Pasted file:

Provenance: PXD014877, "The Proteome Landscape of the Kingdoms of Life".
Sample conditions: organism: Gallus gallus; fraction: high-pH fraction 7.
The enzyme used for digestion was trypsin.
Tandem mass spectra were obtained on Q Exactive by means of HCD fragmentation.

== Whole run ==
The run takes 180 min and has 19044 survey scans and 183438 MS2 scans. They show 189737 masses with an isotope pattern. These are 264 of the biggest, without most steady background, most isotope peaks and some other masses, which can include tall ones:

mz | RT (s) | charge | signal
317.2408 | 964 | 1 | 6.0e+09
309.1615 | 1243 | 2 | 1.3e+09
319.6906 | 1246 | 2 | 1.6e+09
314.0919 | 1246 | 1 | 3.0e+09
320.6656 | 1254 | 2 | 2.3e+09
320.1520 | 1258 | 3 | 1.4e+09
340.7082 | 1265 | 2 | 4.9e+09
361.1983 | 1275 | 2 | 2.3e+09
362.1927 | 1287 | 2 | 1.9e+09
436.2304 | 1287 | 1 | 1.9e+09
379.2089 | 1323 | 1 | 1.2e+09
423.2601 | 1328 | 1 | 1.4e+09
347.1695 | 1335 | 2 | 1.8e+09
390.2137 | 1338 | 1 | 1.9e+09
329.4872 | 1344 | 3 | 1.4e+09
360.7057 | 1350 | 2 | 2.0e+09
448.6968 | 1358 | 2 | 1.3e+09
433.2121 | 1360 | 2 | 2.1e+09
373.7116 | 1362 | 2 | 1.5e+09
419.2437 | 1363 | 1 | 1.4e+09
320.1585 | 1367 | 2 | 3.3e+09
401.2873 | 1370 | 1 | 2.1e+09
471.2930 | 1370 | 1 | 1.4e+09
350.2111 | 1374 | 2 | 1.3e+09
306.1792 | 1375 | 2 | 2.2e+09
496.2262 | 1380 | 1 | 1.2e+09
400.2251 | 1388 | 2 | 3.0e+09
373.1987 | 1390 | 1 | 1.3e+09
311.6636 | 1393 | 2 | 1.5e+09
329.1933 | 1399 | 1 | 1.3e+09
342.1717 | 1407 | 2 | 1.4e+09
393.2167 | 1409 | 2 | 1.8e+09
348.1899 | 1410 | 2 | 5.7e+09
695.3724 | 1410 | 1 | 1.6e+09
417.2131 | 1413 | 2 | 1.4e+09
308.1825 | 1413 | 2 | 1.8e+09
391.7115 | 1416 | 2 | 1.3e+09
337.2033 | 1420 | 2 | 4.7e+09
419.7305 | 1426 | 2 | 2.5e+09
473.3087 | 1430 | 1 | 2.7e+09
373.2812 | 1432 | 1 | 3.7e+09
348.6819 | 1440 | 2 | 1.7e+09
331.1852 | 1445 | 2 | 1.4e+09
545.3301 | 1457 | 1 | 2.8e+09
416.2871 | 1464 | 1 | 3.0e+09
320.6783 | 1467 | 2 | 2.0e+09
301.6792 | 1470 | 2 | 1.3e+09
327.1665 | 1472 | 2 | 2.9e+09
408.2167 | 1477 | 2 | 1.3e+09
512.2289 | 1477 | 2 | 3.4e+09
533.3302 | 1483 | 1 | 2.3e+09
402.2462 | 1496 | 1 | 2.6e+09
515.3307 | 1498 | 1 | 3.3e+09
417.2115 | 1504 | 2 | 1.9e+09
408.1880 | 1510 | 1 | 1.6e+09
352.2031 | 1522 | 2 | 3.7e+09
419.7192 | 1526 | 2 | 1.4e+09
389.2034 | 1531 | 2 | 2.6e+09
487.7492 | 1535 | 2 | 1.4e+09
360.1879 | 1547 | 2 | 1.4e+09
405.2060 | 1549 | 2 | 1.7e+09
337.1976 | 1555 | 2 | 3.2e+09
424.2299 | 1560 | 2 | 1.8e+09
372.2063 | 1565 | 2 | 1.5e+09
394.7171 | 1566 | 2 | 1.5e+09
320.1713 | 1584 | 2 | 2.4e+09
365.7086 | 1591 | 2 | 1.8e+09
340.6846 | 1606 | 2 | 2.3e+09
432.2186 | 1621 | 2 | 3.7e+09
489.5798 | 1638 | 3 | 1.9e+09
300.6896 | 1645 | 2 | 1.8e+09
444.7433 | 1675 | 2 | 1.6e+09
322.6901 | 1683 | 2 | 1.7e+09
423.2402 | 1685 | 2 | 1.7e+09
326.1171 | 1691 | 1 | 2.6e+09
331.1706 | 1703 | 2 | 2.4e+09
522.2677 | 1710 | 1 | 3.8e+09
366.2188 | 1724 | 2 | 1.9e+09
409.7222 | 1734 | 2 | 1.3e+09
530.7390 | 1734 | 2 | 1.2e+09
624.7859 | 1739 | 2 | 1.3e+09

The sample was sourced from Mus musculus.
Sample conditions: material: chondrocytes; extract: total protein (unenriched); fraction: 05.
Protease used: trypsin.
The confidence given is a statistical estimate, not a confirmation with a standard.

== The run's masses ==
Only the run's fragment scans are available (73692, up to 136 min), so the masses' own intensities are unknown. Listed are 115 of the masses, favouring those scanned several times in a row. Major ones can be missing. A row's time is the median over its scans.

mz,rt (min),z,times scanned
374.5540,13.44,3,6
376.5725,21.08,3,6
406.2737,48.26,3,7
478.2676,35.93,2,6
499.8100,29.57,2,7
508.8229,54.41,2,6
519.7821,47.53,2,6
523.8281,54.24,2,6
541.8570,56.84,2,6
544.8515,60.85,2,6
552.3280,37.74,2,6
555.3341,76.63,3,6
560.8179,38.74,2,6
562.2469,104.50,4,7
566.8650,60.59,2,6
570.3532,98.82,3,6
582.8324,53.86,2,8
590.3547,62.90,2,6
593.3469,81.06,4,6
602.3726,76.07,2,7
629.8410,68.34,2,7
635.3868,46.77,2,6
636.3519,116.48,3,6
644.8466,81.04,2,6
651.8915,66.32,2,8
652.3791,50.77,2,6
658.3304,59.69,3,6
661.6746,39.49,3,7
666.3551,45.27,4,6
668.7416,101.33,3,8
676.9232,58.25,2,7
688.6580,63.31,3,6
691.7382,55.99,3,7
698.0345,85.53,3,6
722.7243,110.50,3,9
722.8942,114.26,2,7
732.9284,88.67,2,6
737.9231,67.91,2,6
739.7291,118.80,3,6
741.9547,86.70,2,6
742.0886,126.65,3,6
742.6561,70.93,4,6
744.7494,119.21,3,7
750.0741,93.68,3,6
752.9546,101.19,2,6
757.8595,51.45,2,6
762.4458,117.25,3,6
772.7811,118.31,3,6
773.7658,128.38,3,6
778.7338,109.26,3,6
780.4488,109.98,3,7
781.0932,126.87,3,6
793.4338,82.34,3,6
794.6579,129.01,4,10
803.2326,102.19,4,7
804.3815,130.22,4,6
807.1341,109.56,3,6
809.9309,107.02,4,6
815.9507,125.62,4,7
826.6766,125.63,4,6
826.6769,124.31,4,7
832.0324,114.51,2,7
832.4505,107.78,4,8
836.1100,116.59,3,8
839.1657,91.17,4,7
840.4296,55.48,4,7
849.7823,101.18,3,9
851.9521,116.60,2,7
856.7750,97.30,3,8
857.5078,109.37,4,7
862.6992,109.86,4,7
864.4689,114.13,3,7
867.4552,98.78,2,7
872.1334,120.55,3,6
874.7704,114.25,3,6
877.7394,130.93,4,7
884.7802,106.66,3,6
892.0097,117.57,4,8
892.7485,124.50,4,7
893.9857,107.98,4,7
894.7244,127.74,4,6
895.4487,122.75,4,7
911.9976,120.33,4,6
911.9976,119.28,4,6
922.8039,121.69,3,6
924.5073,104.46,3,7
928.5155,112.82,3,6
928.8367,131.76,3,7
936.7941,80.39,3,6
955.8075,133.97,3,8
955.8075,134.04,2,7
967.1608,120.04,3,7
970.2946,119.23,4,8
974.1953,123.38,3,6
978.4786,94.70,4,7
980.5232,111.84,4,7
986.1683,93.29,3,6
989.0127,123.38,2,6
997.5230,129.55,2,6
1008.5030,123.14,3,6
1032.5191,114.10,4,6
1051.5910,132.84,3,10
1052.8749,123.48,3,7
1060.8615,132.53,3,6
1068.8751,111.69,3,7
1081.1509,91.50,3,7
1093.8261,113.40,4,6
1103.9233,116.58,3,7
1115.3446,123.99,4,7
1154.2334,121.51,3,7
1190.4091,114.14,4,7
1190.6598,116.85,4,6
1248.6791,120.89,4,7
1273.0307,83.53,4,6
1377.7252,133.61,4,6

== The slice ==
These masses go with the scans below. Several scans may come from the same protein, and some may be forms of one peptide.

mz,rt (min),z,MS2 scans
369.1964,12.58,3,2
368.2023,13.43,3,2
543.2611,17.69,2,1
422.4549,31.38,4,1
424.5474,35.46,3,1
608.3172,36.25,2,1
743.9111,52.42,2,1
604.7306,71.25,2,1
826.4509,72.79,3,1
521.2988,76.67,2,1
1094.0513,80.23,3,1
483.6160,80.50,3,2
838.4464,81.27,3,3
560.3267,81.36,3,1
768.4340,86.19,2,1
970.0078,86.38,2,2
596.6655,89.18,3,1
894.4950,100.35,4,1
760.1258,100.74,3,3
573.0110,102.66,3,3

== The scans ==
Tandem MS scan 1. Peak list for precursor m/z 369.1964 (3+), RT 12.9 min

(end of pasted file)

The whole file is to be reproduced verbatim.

Provenance: PXD014877, "The Proteome Landscape of the Kingdoms of Life".
Sample conditions: organism: Gallus gallus; fraction: high-pH fraction 7.
The enzyme used for digestion was trypsin.
Tandem mass spectra were obtained on Q Exactive by means of HCD fragmentation.

== Whole run ==
The run takes 180 min and has 19044 survey scans and 183438 MS2 scans. They show 189737 masses with an isotope pattern. These are 264 of the biggest, without most steady background, most isotope peaks and some other masses, which can include tall ones:

mz | RT (s) | charge | signal
317.2408 | 964 | 1 | 6.0e+09
309.1615 | 1243 | 2 | 1.3e+09
319.6906 | 1246 | 2 | 1.6e+09
314.0919 | 1246 | 1 | 3.0e+09
320.6656 | 1254 | 2 | 2.3e+09
320.1520 | 1258 | 3 | 1.4e+09
340.7082 | 1265 | 2 | 4.9e+09
361.1983 | 1275 | 2 | 2.3e+09
362.1927 | 1287 | 2 | 1.9e+09
436.2304 | 1287 | 1 | 1.9e+09
379.2089 | 1323 | 1 | 1.2e+09
423.2601 | 1328 | 1 | 1.4e+09
347.1695 | 1335 | 2 | 1.8e+09
390.2137 | 1338 | 1 | 1.9e+09
329.4872 | 1344 | 3 | 1.4e+09
360.7057 | 1350 | 2 | 2.0e+09
448.6968 | 1358 | 2 | 1.3e+09
433.2121 | 1360 | 2 | 2.1e+09
373.7116 | 1362 | 2 | 1.5e+09
419.2437 | 1363 | 1 | 1.4e+09
320.1585 | 1367 | 2 | 3.3e+09
401.2873 | 1370 | 1 | 2.1e+09
471.2930 | 1370 | 1 | 1.4e+09
350.2111 | 1374 | 2 | 1.3e+09
306.1792 | 1375 | 2 | 2.2e+09
496.2262 | 1380 | 1 | 1.2e+09
400.2251 | 1388 | 2 | 3.0e+09
373.1987 | 1390 | 1 | 1.3e+09
311.6636 | 1393 | 2 | 1.5e+09
329.1933 | 1399 | 1 | 1.3e+09
342.1717 | 1407 | 2 | 1.4e+09
393.2167 | 1409 | 2 | 1.8e+09
348.1899 | 1410 | 2 | 5.7e+09
695.3724 | 1410 | 1 | 1.6e+09
417.2131 | 1413 | 2 | 1.4e+09
308.1825 | 1413 | 2 | 1.8e+09
391.7115 | 1416 | 2 | 1.3e+09
337.2033 | 1420 | 2 | 4.7e+09
419.7305 | 1426 | 2 | 2.5e+09
473.3087 | 1430 | 1 | 2.7e+09
373.2812 | 1432 | 1 | 3.7e+09
348.6819 | 1440 | 2 | 1.7e+09
331.1852 | 1445 | 2 | 1.4e+09
545.3301 | 1457 | 1 | 2.8e+09
416.2871 | 1464 | 1 | 3.0e+09
320.6783 | 1467 | 2 | 2.0e+09
301.6792 | 1470 | 2 | 1.3e+09
327.1665 | 1472 | 2 | 2.9e+09
408.2167 | 1477 | 2 | 1.3e+09
512.2289 | 1477 | 2 | 3.4e+09
533.3302 | 1483 | 1 | 2.3e+09
402.2462 | 1496 | 1 | 2.6e+09
515.3307 | 1498 | 1 | 3.3e+09
417.2115 | 1504 | 2 | 1.9e+09
408.1880 | 1510 | 1 | 1.6e+09
352.2031 | 1522 | 2 | 3.7e+09
419.7192 | 1526 | 2 | 1.4e+09
389.2034 | 1531 | 2 | 2.6e+09
487.7492 | 1535 | 2 | 1.4e+09
360.1879 | 1547 | 2 | 1.4e+09
405.2060 | 1549 | 2 | 1.7e+09
337.1976 | 1555 | 2 | 3.2e+09
424.2299 | 1560 | 2 | 1.8e+09
372.2063 | 1565 | 2 | 1.5e+09
394.7171 | 1566 | 2 | 1.5e+09
320.1713 | 1584 | 2 | 2.4e+09
365.7086 | 1591 | 2 | 1.8e+09
340.6846 | 1606 | 2 | 2.3e+09
432.2186 | 1621 | 2 | 3.7e+09
489.5798 | 1638 | 3 | 1.9e+09
300.6896 | 1645 | 2 | 1.8e+09
444.7433 | 1675 | 2 | 1.6e+09
322.6901 | 1683 | 2 | 1.7e+09
423.2402 | 1685 | 2 | 1.7e+09
326.1171 | 1691 | 1 | 2.6e+09
331.1706 | 1703 | 2 | 2.4e+09
522.2677 | 1710 | 1 | 3.8e+09
366.2188 | 1724 | 2 | 1.9e+09
409.7222 | 1734 | 2 | 1.3e+09
530.7390 | 1734 | 2 | 1.2e+09
624.7859 | 1739 | 2 | 1.3e+09

The sample was sourced from Mus musculus.
Sample conditions: material: chondrocytes; extract: total protein (unenriched); fraction: 05.
Protease used: trypsin.
The confidence given is a statistical estimate, not a confirmation with a standard.

== The run's masses ==
Only the run's fragment scans are available (73692, up to 136 min), so the masses' own intensities are unknown. Listed are 115 of the masses, favouring those scanned several times in a row. Major ones can be missing. A row's time is the median over its scans.

mz,rt (min),z,times scanned
374.5540,13.44,3,6
376.5725,21.08,3,6
406.2737,48.26,3,7
478.2676,35.93,2,6
499.8100,29.57,2,7
508.8229,54.41,2,6
519.7821,47.53,2,6
523.8281,54.24,2,6
541.8570,56.84,2,6
544.8515,60.85,2,6
552.3280,37.74,2,6
555.3341,76.63,3,6
560.8179,38.74,2,6
562.2469,104.50,4,7
566.8650,60.59,2,6
570.3532,98.82,3,6
582.8324,53.86,2,8
590.3547,62.90,2,6
593.3469,81.06,4,6
602.3726,76.07,2,7
629.8410,68.34,2,7
635.3868,46.77,2,6
636.3519,116.48,3,6
644.8466,81.04,2,6
651.8915,66.32,2,8
652.3791,50.77,2,6
658.3304,59.69,3,6
661.6746,39.49,3,7
666.3551,45.27,4,6
668.7416,101.33,3,8
676.9232,58.25,2,7
688.6580,63.31,3,6
691.7382,55.99,3,7
698.0345,85.53,3,6
722.7243,110.50,3,9
722.8942,114.26,2,7
732.9284,88.67,2,6
737.9231,67.91,2,6
739.7291,118.80,3,6
741.9547,86.70,2,6
742.0886,126.65,3,6
742.6561,70.93,4,6
744.7494,119.21,3,7
750.0741,93.68,3,6
752.9546,101.19,2,6
757.8595,51.45,2,6
762.4458,117.25,3,6
772.7811,118.31,3,6
773.7658,128.38,3,6
778.7338,109.26,3,6
780.4488,109.98,3,7
781.0932,126.87,3,6
793.4338,82.34,3,6
794.6579,129.01,4,10
803.2326,102.19,4,7
804.3815,130.22,4,6
807.1341,109.56,3,6
809.9309,107.02,4,6
815.9507,125.62,4,7
826.6766,125.63,4,6
826.6769,124.31,4,7
832.0324,114.51,2,7
832.4505,107.78,4,8
836.1100,116.59,3,8
839.1657,91.17,4,7
840.4296,55.48,4,7
849.7823,101.18,3,9
851.9521,116.60,2,7
856.7750,97.30,3,8
857.5078,109.37,4,7
862.6992,109.86,4,7
864.4689,114.13,3,7
867.4552,98.78,2,7
872.1334,120.55,3,6
874.7704,114.25,3,6
877.7394,130.93,4,7
884.7802,106.66,3,6
892.0097,117.57,4,8
892.7485,124.50,4,7
893.9857,107.98,4,7
894.7244,127.74,4,6
895.4487,122.75,4,7
911.9976,120.33,4,6
911.9976,119.28,4,6
922.8039,121.69,3,6
924.5073,104.46,3,7
928.5155,112.82,3,6
928.8367,131.76,3,7
936.7941,80.39,3,6
955.8075,133.97,3,8
955.8075,134.04,2,7
967.1608,120.04,3,7
970.2946,119.23,4,8
974.1953,123.38,3,6
978.4786,94.70,4,7
980.5232,111.84,4,7
986.1683,93.29,3,6
989.0127,123.38,2,6
997.5230,129.55,2,6
1008.5030,123.14,3,6
1032.5191,114.10,4,6
1051.5910,132.84,3,10
1052.8749,123.48,3,7
1060.8615,132.53,3,6
1068.8751,111.69,3,7
1081.1509,91.50,3,7
1093.8261,113.40,4,6
1103.9233,116.58,3,7
1115.3446,123.99,4,7
1154.2334,121.51,3,7
1190.4091,114.14,4,7
1190.6598,116.85,4,6
1248.6791,120.89,4,7
1273.0307,83.53,4,6
1377.7252,133.61,4,6

== The slice ==
These masses go with the scans below. Several scans may come from the same protein, and some may be forms of one peptide.

mz,rt (min),z,MS2 scans
369.1964,12.58,3,2
368.2023,13.43,3,2
543.2611,17.69,2,1
422.4549,31.38,4,1
424.5474,35.46,3,1
608.3172,36.25,2,1
743.9111,52.42,2,1
604.7306,71.25,2,1
826.4509,72.79,3,1
521.2988,76.67,2,1
1094.0513,80.23,3,1
483.6160,80.50,3,2
838.4464,81.27,3,3
560.3267,81.36,3,1
768.4340,86.19,2,1
970.0078,86.38,2,2
596.6655,89.18,3,1
894.4950,100.35,4,1
760.1258,100.74,3,3
573.0110,102.66,3,3

== The scans ==
Tandem MS scan 1. Peak list for precursor m/z 369.1964 (3+), RT 12.9 min